The number of foreclosures in Florida is increasing.
Brand new foreclosure filings have gone up 24 percent in comparison to the beginning of the year. This increase is the first annual one since the beginning of 2013. And, the belief is that this is part of the foreseen tsunami of homes that will be taken away. There were 6,468 foreclosures in August; a 74 percent boost from July reported RealtyTrac, a company that records foreclosures throughout the country. For the past 11 months, Florida has had the number one spot nationwide for the highest foreclosure cases.
What Could be the Cause for Foreclosures in Florida?
Foreclosure attorneys alongside RealtyTrac contest as to the cause of the expansion of new filings. But, they coincide that it is most likely a mixture of lenders meeting the new law placed in 2013 where they must provide certain documentation to “fast track” the foreclosure process; a confidence boost by the banks because of the quicker court system in foreclosure cases. And, the ending of the federal tax break for short sales.
Regardless of the state increase report provided by RealtyTrac, there was a 17 percent decline in Palm Beach County; only 480 new filings in August 2014 compared to the same time last year reported the Palm Beach County Clerk’s office. There were 55,000 homes countrywide that began the foreclosure process last month. This is a 12 percent increase from July but equal to this time last year.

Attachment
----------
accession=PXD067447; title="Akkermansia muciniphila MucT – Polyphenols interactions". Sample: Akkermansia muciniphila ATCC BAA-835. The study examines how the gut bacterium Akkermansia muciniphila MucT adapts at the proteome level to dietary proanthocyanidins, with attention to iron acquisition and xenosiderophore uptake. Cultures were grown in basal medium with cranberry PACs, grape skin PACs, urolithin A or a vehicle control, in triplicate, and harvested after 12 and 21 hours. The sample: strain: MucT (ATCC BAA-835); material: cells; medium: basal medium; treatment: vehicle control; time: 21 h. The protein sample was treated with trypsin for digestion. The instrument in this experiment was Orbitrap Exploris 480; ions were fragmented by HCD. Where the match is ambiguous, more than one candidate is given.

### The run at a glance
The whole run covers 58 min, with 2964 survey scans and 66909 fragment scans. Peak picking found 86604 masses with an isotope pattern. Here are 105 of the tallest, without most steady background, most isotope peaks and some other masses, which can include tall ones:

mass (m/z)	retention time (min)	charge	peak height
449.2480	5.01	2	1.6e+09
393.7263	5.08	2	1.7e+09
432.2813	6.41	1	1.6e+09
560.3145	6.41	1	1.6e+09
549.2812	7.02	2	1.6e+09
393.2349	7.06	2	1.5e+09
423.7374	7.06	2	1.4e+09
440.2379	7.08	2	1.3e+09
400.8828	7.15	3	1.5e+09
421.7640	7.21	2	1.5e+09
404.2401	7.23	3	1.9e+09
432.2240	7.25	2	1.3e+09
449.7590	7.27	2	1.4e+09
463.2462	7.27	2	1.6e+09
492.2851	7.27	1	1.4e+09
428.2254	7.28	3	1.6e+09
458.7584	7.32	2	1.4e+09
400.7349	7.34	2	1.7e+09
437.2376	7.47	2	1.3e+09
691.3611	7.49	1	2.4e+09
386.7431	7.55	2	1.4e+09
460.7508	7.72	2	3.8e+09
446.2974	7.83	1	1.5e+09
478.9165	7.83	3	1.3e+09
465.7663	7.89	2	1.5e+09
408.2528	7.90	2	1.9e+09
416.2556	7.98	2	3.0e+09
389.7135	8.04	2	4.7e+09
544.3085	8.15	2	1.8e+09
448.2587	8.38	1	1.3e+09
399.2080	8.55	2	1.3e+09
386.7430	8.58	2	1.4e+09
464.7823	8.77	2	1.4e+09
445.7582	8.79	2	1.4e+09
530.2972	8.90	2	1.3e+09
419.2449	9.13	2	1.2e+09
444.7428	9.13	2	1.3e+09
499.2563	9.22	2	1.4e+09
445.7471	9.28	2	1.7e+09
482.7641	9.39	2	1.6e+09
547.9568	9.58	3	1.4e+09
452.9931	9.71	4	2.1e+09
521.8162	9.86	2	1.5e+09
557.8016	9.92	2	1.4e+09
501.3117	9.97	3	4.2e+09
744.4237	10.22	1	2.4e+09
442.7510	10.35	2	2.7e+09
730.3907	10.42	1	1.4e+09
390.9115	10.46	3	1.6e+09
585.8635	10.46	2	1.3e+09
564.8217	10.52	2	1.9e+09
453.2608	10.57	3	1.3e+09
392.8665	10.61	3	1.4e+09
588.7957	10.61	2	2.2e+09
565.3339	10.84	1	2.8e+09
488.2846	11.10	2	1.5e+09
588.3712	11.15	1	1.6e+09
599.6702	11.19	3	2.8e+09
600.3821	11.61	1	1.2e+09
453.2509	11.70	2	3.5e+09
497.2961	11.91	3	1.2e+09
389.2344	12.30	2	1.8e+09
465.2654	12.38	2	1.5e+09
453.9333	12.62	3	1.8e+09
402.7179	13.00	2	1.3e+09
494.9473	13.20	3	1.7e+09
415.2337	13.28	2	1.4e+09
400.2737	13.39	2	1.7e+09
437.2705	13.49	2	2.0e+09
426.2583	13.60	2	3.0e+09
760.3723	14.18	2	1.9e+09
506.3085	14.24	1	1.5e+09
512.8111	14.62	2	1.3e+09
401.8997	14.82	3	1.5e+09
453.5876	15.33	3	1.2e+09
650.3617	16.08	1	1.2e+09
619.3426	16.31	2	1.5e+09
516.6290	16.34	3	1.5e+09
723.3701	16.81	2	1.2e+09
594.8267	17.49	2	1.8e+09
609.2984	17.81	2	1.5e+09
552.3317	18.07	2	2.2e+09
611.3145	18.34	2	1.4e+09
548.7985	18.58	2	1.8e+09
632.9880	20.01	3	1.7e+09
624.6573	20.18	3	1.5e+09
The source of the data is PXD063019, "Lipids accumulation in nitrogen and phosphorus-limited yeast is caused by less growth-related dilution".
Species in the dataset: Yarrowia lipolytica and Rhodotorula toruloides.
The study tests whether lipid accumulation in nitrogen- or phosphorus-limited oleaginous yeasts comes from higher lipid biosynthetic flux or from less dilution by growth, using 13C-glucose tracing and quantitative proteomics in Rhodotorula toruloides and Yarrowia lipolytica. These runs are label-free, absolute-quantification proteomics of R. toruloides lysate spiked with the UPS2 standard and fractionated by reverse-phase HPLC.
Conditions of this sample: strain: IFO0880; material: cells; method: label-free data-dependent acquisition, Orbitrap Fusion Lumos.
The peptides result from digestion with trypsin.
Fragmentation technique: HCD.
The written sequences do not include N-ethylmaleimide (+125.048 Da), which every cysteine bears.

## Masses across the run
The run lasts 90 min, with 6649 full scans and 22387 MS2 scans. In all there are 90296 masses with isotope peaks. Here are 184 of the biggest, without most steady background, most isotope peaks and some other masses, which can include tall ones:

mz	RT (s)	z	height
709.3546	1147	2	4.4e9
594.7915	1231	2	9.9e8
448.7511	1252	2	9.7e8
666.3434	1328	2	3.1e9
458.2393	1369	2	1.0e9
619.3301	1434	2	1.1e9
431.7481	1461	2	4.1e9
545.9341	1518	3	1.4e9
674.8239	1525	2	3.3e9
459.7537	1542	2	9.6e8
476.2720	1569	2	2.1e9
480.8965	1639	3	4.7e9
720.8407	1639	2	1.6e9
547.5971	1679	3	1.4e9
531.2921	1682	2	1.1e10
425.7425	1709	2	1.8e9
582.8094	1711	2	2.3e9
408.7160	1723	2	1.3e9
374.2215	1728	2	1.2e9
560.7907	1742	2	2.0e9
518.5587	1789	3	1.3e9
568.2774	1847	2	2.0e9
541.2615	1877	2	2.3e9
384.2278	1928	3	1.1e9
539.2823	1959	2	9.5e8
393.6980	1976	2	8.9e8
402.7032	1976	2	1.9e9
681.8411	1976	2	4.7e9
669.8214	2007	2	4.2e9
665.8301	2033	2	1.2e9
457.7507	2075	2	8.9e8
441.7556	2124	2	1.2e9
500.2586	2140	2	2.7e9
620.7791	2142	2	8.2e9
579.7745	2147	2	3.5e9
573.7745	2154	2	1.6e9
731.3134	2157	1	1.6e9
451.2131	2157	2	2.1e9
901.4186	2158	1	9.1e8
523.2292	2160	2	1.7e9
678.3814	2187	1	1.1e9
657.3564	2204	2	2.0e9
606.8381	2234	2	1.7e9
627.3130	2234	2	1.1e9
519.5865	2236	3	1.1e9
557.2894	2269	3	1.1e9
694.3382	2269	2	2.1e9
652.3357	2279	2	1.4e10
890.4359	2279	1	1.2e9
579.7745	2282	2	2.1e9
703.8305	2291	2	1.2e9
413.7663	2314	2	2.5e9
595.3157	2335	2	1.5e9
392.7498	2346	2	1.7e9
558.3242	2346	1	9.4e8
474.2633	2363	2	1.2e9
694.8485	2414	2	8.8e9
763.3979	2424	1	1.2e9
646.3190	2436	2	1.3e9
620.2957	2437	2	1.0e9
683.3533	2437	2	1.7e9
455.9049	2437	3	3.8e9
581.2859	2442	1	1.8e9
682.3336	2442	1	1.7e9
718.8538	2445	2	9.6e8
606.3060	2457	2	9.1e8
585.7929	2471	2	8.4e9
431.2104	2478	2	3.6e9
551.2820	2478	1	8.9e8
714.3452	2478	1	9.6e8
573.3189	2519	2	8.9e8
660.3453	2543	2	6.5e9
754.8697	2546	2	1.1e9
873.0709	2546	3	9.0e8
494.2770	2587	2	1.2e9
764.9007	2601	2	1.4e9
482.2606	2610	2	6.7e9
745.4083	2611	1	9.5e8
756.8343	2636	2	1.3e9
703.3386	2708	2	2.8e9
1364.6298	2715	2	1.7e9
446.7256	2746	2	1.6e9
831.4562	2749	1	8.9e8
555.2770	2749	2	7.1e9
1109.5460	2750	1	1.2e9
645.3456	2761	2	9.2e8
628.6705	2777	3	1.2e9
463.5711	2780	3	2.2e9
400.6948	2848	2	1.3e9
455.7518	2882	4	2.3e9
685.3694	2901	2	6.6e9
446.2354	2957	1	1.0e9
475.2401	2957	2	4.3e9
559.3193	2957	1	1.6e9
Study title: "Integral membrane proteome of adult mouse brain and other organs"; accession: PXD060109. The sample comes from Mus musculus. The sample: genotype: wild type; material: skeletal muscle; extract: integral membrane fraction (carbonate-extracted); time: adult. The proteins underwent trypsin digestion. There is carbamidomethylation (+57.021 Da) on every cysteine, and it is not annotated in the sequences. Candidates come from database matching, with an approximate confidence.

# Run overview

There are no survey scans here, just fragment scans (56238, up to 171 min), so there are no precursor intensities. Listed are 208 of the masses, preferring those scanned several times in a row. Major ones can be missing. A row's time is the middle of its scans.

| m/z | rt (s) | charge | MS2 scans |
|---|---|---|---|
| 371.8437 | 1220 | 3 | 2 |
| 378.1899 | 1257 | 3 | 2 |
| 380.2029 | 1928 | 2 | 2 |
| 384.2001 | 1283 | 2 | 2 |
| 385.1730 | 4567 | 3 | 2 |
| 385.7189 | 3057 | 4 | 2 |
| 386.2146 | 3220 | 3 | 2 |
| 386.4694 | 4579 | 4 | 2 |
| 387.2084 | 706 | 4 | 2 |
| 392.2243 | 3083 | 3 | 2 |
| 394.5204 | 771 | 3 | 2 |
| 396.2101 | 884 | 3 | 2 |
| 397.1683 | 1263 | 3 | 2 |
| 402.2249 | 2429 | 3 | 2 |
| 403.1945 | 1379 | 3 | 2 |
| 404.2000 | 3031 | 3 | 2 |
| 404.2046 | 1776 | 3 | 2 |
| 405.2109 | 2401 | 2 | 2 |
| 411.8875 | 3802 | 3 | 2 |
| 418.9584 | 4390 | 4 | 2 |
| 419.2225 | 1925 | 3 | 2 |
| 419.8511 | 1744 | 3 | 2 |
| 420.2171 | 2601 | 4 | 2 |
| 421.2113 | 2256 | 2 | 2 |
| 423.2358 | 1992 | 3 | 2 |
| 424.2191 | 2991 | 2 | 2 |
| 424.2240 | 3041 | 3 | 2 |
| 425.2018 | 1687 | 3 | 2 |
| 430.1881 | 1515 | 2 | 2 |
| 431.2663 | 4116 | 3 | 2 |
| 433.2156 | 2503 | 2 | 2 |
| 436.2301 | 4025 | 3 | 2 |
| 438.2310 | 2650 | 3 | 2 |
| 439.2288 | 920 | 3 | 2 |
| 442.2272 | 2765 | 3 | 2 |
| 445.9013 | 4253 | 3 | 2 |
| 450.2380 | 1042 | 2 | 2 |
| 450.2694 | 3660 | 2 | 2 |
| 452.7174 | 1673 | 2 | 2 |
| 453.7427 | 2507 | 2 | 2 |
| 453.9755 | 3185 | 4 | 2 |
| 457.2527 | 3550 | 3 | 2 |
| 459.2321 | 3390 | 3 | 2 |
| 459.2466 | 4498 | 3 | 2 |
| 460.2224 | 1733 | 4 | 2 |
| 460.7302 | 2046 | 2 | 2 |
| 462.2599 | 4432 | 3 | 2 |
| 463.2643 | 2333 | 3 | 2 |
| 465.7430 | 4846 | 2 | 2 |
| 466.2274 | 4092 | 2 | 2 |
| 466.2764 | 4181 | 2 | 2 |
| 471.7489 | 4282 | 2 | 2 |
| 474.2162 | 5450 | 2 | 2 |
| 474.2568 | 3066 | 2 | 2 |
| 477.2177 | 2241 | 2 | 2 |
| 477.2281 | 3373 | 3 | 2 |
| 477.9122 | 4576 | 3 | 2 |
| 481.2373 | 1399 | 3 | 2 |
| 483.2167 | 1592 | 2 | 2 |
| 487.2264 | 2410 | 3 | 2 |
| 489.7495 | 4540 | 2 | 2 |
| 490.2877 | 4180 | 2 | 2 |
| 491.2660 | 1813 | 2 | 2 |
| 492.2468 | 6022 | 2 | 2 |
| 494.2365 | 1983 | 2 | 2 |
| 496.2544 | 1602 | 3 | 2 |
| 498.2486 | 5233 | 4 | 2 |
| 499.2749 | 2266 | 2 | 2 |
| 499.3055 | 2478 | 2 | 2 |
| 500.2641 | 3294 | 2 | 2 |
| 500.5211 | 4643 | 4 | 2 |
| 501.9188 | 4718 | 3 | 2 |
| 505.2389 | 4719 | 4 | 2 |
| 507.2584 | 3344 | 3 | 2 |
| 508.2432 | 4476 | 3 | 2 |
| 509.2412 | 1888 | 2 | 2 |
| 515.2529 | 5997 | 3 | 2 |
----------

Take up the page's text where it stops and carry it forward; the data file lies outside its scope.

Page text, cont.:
˝Fast Track˝ Law for Easier Access to Foreclosures in Florida
RealtyTrac associates affiliate the escalation of new cases to the new foreclosure law that began July 1, 2013. The “fast track” law provides lenders with a quicker way to foreclose. It requires that they provide certain documentation the moment they file the case; the original note and proof that they are the proper party to file a case against the borrower. The lender must file affidavits under penalty of perjury if the note cannot be found and to corroborate the authenticity of the foreclosure.
New filings fell a tremendous 43 percent in August 2013. This was when the law had only been in place for one month and has remained low. The belief is that due to the requirement for Banks to file affidavits for lost notes, the foreclosures have slowed down; however, it is expected for new filings to increase now that servicers are more acquainted with the requirements of the new law.
One in every 532 homes in Maryland has a foreclosure filing and one in every 524 homes in Nevada. But, Florida has one in every 400 homes with a foreclosure filing coming in first place nationally. A South Florida foreclosure defense attorney states that this is the second wave of foreclosure which he has foreseen. However, he believes that the majority of the new filings are directly connected to the termination of the Mortgage Debt Relief Act in which the borrowers would be allowed to exempt pardoned mortgage debt from being considered income, causing homeowners to let their property go to foreclosure instead of doing a short sale.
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